MIAMI COUNTY — It was an emotional day in Miami County Common Pleas Court on Monday, as visiting Judge William Wolff Jr. sentenced Jordan Harville to 10 years in prison for the March 27 vehicular homicide.
On March 27, Harville, 25, fled from officers in a stolen truck from Fletcher and caused a fatal crash that killed Anthony Hufford, 28, during the pursuit that ended on North Dixie Drive, near Vandalia.
Judge Wolff followed the joint plea agreement of 10 years of prison for the first-degree vehicular homicide, as well as concurrent sentences for 18 months for the grand theft and 36 months for failure to comply with law enforcement.
He was ordered to pay $6,000 in restitution to the Hufford family and was given 176 days of jail credit.
Harville was represented by defense attorney Robert Long. Long apologized to the court on behalf of his client for his actions on March 27 “for the loss and pain he has caused.”
As Harville stood up and began to apologize for his actions, a member of the victim’s family shouted expletives at him and was removed from the courtroom. As the man was being led out he told Harville, “I’ll see you when you get out.”
“I’d just like to say I’m truly sorry,” said Harville, prior to the incident.
Miami County Prosecutor Anthony Kendell noted Harville’s youth and prior record as well as “discovery of some mistakes that were made by Montgomery County law enforcement” were considered by the state during the joint plea agreement and recommendation of a mandatory total of 10 years in prison. Harville could have faced up to 15 1/2 years in prison for the vehicular homicide charge alone.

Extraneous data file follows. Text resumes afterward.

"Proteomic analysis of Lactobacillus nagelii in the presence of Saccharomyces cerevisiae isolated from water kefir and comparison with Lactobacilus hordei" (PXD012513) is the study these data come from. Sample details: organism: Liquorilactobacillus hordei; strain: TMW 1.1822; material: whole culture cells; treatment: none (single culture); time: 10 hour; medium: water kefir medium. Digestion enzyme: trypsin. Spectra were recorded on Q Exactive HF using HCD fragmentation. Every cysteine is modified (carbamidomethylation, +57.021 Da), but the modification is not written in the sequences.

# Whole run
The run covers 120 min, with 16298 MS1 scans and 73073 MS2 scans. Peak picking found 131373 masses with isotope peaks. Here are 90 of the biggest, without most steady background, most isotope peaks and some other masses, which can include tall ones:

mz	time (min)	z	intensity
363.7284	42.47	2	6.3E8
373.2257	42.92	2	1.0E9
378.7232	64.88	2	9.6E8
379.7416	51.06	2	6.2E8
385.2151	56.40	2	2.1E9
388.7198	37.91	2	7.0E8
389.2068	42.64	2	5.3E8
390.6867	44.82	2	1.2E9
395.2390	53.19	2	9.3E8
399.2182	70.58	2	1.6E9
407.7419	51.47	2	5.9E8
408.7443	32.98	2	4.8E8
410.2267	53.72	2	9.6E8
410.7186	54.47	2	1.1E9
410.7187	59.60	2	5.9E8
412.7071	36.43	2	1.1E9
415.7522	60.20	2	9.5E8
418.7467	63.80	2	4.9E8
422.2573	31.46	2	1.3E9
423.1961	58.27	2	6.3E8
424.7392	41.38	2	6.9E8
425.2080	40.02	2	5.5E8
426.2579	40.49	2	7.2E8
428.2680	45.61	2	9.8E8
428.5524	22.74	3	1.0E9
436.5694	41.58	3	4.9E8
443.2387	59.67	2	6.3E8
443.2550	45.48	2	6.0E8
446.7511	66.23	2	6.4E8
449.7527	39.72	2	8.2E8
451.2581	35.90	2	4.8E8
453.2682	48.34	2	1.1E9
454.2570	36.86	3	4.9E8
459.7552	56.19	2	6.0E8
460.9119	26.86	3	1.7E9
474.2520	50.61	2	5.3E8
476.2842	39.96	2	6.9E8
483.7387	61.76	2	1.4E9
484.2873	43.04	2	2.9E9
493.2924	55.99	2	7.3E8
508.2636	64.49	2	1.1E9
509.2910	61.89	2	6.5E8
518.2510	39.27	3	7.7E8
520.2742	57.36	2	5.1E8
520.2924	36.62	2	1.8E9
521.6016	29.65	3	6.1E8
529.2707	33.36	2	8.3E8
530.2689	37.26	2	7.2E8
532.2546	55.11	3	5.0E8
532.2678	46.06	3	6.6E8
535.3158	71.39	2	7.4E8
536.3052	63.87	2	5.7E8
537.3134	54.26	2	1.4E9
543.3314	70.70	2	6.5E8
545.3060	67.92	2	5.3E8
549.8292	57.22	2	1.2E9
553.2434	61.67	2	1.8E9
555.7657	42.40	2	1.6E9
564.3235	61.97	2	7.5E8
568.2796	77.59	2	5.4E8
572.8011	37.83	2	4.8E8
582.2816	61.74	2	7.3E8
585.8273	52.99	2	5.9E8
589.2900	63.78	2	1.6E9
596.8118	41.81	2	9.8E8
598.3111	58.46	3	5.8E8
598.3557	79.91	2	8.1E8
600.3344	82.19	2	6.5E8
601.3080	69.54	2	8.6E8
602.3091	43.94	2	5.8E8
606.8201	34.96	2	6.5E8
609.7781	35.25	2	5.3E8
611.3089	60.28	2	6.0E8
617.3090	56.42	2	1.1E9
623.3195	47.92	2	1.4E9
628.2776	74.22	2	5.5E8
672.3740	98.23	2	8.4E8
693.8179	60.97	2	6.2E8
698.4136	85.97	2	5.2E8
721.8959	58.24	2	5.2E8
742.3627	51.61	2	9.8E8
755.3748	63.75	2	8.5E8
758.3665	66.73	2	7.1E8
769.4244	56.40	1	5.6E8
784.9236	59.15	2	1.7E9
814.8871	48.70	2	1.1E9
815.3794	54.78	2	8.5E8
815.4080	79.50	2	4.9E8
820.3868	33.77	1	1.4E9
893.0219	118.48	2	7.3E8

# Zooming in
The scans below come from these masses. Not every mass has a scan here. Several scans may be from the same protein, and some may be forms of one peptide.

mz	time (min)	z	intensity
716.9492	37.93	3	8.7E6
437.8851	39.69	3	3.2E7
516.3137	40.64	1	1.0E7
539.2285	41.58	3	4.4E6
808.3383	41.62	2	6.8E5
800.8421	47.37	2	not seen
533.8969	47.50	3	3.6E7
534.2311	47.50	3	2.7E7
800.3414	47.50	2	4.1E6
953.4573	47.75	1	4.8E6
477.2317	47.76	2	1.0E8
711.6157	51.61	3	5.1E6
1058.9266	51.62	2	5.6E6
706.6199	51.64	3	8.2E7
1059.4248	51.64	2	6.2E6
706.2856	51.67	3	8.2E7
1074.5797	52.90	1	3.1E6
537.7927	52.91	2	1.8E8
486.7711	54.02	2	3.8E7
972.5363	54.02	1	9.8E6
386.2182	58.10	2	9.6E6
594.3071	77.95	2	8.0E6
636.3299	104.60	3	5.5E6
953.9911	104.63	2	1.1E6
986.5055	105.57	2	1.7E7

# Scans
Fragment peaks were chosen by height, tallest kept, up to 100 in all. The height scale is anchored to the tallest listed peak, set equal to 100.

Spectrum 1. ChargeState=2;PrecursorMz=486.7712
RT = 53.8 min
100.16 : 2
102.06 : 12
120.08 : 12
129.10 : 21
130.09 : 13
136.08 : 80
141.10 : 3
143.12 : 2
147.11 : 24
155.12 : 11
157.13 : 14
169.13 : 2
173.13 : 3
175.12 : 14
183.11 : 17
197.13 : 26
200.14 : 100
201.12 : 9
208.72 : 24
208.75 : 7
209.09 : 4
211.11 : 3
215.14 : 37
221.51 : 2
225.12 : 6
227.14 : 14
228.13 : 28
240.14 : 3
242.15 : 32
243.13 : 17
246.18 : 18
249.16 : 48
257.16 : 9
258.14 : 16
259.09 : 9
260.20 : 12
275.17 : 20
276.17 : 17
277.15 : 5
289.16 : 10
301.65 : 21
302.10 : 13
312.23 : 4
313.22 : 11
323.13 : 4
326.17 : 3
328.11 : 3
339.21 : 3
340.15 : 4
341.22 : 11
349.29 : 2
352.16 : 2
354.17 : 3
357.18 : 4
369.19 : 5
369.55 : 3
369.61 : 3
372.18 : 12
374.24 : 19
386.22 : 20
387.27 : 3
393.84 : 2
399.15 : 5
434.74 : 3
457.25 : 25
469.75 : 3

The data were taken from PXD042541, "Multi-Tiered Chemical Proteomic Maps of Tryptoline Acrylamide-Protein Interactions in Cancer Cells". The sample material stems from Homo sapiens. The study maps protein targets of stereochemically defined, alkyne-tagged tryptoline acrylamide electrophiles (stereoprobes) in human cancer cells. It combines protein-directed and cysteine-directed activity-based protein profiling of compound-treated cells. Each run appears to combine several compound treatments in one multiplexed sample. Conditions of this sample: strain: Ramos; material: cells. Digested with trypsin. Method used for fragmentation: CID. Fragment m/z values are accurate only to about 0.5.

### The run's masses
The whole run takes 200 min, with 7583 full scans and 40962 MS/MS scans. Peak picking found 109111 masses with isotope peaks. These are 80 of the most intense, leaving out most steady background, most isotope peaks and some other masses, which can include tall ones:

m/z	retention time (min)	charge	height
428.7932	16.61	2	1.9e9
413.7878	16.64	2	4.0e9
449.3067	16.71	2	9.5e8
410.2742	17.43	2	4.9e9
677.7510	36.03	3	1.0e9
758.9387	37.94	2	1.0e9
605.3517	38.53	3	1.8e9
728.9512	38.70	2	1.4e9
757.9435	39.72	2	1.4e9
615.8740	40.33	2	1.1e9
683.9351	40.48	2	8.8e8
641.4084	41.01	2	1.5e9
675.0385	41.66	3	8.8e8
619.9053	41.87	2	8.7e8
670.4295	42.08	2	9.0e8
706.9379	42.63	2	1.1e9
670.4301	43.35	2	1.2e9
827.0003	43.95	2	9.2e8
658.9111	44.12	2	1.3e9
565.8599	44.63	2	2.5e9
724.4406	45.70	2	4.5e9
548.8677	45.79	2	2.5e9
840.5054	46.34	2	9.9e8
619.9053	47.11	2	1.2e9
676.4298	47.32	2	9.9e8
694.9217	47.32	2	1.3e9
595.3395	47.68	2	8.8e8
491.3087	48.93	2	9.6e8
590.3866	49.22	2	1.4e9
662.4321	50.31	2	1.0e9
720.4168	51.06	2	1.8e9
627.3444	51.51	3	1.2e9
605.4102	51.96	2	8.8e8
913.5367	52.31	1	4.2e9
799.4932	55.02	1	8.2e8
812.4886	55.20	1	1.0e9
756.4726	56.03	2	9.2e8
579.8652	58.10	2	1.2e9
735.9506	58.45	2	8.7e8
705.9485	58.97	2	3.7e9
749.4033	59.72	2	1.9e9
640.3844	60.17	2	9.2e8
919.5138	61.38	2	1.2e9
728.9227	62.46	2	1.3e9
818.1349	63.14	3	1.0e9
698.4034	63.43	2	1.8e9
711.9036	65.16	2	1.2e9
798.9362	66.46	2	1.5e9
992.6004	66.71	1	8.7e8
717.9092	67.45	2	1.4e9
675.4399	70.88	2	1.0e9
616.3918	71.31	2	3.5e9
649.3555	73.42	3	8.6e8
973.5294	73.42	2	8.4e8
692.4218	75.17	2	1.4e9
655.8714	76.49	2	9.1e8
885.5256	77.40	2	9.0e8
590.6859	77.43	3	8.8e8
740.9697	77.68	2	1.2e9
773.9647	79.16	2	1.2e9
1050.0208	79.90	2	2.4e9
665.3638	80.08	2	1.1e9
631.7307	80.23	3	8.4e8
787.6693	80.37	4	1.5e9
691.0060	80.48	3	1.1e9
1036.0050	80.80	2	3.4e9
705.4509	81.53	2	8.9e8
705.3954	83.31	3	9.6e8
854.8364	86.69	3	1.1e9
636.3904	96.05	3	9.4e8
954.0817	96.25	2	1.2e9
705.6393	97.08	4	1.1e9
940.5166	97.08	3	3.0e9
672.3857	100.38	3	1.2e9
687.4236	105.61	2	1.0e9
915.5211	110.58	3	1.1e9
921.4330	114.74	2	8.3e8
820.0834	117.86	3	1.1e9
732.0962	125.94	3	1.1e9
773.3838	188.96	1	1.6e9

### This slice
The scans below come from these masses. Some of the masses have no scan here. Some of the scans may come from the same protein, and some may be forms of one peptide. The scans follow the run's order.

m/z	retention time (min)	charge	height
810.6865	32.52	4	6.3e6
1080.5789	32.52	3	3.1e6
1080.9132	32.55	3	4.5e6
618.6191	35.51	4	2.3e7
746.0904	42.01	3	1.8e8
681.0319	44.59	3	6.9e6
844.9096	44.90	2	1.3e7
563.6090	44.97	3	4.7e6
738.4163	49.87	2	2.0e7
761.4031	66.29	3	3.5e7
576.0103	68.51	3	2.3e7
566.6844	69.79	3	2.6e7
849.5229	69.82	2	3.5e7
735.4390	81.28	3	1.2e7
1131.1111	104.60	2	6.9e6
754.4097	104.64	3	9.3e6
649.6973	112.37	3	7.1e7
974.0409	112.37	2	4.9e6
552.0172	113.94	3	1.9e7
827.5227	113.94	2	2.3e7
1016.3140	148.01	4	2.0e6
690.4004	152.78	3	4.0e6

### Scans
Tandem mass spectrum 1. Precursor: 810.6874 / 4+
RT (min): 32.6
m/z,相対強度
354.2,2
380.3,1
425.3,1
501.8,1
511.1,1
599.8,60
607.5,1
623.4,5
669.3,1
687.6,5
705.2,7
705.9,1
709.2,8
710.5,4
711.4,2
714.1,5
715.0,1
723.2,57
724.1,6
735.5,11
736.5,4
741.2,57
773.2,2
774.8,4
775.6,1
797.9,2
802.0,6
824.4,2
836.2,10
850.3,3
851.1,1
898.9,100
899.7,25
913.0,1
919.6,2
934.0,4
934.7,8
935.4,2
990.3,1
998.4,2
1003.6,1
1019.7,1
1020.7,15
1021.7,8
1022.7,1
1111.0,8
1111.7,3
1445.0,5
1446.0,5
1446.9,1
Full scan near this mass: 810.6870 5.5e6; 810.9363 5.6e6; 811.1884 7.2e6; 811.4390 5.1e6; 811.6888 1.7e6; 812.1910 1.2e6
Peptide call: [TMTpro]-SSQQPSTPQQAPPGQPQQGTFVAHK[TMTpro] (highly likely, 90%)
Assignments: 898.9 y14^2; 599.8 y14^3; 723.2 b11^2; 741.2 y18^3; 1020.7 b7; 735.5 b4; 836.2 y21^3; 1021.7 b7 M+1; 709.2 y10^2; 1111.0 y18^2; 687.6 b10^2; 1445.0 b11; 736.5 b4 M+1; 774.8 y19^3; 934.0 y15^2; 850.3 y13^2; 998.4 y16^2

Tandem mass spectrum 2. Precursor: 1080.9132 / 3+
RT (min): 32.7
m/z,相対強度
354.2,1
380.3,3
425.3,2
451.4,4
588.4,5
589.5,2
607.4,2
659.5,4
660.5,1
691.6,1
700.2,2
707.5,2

“I feel it is just under the circumstances,” Kendell said. “In a case like this and given what the legislature gives us and whatever sentence … it pales in comparison in loss that is suffered.”
On behalf the Hufford’s family, Hufford’s mother Laura shared how it only took a few seconds for Harville’s actions to kill their son — the same amount of time it would have taken if he had only complied with law enforcement and pulled over during the pursuit, she said.
Hufford’s mother listed the many things their son would miss out on including family weddings, births and his completion of school.
“There’s not a day that goes by that we don’t think of Tony,” she said. “He was a big hearted gentleman … he’s missing out on three-quarters of his life that could have been. It could have taken just seconds for Jordan Harville to pull over for the police officers instead of going on a hot pursuit. Tony would still be here if it weren’t for Jordan Harville’s terrible actions.”
She later said the family was not pleased with the decade prison term when her family “has received life.”
Harville is not eligible for early release and will serve five years of mandatory post-release control following his release from prison.
On March 27, Harville fled police in a stolen truck from Fletcher, led police officers on a pursuit on southbound Interstate 75, through Vandalia on North Dixie Drive. The pursuit ended after Harville struck a vehicle, killing Hufford, of Englewood, during the pursuit. Hufford was pronounced dead at the scene.
Following the sentence, Kendell explained how Harville was not properly read his Miranda rights by Montgomery County deputies following the pursuit, which led to the lesser sentencing recommendation.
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